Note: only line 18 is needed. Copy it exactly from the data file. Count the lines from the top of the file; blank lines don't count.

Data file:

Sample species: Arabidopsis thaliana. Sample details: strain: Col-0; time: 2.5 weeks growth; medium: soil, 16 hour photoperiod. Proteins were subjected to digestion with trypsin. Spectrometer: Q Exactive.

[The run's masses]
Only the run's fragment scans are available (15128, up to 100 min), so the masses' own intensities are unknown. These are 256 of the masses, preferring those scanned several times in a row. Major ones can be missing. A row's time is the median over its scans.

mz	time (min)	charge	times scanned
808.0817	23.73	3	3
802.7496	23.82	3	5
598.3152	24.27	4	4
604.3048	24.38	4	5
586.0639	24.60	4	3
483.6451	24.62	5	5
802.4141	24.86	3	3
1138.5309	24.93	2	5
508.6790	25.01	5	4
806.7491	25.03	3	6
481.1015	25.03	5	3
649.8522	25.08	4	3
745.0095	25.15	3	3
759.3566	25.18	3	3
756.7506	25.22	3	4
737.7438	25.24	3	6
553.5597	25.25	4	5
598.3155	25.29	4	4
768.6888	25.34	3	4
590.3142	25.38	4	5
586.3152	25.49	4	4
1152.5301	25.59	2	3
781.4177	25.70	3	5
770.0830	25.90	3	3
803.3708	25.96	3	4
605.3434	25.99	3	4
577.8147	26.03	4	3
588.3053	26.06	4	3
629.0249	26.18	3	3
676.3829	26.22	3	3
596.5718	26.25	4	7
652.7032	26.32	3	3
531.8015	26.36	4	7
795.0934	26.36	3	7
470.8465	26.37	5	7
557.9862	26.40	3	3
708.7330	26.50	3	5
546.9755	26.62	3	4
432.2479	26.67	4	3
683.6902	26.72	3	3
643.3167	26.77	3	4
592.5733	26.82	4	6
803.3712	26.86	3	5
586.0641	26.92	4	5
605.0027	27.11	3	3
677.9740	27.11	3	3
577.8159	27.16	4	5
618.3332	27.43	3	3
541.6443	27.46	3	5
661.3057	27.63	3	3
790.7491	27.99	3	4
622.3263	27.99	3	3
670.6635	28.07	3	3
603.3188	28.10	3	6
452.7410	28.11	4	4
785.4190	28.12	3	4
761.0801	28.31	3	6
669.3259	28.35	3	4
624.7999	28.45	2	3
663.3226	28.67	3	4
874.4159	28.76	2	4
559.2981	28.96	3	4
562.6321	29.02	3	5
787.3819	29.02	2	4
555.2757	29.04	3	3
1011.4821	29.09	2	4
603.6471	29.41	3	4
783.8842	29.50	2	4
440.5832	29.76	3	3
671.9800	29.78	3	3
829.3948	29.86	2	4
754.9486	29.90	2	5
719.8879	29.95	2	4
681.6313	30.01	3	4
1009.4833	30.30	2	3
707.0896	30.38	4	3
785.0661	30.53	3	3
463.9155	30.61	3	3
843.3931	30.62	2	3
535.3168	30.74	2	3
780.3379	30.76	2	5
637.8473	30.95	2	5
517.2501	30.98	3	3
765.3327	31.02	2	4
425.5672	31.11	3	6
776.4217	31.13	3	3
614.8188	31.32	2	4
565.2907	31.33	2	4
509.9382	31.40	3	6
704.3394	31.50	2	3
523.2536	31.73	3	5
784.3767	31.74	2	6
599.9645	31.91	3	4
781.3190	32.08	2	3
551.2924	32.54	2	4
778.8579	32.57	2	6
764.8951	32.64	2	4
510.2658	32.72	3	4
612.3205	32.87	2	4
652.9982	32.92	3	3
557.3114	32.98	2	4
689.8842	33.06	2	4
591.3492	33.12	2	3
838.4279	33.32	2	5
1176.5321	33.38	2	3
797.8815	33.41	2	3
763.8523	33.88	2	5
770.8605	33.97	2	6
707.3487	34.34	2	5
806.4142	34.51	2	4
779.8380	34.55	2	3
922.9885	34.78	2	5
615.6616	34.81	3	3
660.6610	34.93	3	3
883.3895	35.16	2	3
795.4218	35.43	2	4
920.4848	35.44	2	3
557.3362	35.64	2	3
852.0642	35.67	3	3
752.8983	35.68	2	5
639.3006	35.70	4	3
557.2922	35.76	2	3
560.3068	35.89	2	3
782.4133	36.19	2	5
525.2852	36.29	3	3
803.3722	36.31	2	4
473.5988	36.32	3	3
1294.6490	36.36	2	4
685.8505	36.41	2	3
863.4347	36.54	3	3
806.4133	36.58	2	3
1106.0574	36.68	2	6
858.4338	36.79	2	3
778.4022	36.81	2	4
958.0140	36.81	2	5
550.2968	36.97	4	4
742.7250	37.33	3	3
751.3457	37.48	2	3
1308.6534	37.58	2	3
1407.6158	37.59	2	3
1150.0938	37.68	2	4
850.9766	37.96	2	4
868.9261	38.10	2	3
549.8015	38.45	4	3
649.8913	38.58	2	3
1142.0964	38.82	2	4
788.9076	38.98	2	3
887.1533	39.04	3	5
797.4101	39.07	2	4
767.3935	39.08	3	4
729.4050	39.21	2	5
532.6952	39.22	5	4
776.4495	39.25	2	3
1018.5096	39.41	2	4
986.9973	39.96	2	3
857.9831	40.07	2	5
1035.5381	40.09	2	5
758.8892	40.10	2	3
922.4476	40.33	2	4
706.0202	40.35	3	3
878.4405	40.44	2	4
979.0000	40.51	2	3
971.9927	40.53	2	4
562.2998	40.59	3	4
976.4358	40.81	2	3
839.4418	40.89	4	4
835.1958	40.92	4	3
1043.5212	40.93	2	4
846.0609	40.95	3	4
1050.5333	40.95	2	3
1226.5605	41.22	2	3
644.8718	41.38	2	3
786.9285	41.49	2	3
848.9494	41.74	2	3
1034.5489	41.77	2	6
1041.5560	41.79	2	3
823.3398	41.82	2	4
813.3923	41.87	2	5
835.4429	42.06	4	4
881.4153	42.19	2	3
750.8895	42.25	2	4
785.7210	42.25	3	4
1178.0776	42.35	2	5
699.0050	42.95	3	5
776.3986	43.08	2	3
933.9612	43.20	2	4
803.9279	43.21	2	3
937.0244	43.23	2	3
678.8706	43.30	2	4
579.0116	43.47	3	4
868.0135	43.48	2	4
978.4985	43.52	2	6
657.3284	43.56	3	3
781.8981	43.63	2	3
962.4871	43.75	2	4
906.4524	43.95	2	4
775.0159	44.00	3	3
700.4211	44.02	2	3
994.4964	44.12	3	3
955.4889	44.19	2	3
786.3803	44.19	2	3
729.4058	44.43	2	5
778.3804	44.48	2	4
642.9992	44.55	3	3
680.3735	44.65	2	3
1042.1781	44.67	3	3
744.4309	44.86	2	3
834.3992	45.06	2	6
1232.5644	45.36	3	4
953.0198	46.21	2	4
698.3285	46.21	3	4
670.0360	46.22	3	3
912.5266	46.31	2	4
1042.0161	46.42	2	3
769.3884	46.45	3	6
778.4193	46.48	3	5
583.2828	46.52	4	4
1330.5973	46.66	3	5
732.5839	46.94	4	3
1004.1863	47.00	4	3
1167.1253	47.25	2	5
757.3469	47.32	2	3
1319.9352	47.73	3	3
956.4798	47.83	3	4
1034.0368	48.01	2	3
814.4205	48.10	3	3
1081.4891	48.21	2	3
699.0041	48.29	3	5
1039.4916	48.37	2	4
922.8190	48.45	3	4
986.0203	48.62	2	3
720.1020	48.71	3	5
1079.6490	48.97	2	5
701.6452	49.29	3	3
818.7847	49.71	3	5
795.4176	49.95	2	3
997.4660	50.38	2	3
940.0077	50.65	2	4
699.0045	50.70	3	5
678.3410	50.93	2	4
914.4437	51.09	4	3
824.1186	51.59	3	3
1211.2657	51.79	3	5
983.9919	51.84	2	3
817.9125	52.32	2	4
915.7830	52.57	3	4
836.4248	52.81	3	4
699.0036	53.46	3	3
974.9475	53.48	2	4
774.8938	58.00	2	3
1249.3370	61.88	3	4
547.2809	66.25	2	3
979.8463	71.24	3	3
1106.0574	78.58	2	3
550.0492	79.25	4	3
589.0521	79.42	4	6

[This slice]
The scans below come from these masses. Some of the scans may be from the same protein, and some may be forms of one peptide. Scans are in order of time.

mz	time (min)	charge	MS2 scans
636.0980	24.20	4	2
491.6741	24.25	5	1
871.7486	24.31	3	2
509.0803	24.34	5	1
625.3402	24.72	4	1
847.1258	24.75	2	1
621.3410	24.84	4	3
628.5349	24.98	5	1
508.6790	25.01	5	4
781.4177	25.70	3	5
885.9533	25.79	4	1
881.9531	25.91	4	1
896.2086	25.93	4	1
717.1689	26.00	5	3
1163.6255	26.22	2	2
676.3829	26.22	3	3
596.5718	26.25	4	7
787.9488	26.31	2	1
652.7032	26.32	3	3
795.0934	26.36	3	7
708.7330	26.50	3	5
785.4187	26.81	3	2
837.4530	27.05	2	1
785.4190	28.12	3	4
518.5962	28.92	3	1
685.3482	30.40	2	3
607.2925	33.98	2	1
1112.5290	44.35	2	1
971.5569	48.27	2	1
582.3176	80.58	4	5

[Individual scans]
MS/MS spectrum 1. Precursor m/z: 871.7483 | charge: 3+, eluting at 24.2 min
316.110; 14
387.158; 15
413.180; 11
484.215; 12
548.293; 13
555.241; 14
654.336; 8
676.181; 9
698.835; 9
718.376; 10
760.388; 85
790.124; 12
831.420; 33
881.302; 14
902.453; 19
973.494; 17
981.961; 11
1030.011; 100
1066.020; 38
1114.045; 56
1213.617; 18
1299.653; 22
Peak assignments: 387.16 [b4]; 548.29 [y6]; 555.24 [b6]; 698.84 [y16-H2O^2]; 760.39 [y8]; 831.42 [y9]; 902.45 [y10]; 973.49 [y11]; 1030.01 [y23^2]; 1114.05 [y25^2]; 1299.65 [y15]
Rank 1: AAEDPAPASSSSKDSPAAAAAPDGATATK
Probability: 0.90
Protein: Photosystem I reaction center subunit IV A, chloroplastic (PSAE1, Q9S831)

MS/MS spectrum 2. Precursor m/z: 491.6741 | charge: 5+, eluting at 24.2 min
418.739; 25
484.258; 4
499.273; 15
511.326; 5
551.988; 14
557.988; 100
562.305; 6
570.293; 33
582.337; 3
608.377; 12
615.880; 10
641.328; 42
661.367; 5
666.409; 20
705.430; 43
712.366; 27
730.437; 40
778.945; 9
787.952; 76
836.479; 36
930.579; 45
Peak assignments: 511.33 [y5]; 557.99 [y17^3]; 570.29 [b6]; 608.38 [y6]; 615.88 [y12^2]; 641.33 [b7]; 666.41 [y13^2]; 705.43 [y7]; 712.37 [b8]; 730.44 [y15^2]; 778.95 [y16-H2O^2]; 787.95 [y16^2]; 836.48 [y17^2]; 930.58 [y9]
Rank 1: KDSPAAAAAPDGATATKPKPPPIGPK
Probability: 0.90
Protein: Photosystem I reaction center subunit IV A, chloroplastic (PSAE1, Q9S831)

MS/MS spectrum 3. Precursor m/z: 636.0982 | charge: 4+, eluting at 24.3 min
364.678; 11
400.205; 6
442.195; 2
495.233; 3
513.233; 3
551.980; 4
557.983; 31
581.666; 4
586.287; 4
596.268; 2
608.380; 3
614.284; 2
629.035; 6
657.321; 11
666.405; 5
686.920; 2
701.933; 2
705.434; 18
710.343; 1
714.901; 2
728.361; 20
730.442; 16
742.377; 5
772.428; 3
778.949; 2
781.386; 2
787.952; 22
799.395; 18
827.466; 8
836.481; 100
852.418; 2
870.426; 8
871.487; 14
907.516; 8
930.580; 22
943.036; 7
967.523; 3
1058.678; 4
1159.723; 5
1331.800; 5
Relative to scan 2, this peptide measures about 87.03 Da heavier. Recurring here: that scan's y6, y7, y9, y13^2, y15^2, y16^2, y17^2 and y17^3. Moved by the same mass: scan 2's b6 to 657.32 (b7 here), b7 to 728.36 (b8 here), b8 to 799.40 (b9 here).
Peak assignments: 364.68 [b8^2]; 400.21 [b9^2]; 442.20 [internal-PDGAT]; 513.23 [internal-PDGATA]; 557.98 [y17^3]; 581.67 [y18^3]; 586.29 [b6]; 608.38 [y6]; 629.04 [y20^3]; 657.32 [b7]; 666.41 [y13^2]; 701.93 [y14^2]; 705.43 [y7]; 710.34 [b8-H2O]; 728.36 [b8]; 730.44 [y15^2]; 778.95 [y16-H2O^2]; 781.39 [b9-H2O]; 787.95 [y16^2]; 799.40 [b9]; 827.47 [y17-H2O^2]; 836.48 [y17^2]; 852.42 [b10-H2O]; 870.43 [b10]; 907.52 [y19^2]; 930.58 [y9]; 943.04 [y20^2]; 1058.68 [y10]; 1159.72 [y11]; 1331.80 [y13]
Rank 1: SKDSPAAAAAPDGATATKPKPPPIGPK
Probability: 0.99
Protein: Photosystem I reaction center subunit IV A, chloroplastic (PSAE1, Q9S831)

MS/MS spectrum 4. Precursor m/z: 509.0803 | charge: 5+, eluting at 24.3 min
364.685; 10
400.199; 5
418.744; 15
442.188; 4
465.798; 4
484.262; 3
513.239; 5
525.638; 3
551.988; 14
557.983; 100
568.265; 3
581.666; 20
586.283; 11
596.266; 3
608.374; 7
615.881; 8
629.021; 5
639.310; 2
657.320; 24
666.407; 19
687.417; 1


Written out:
759.3566	25.18	3	3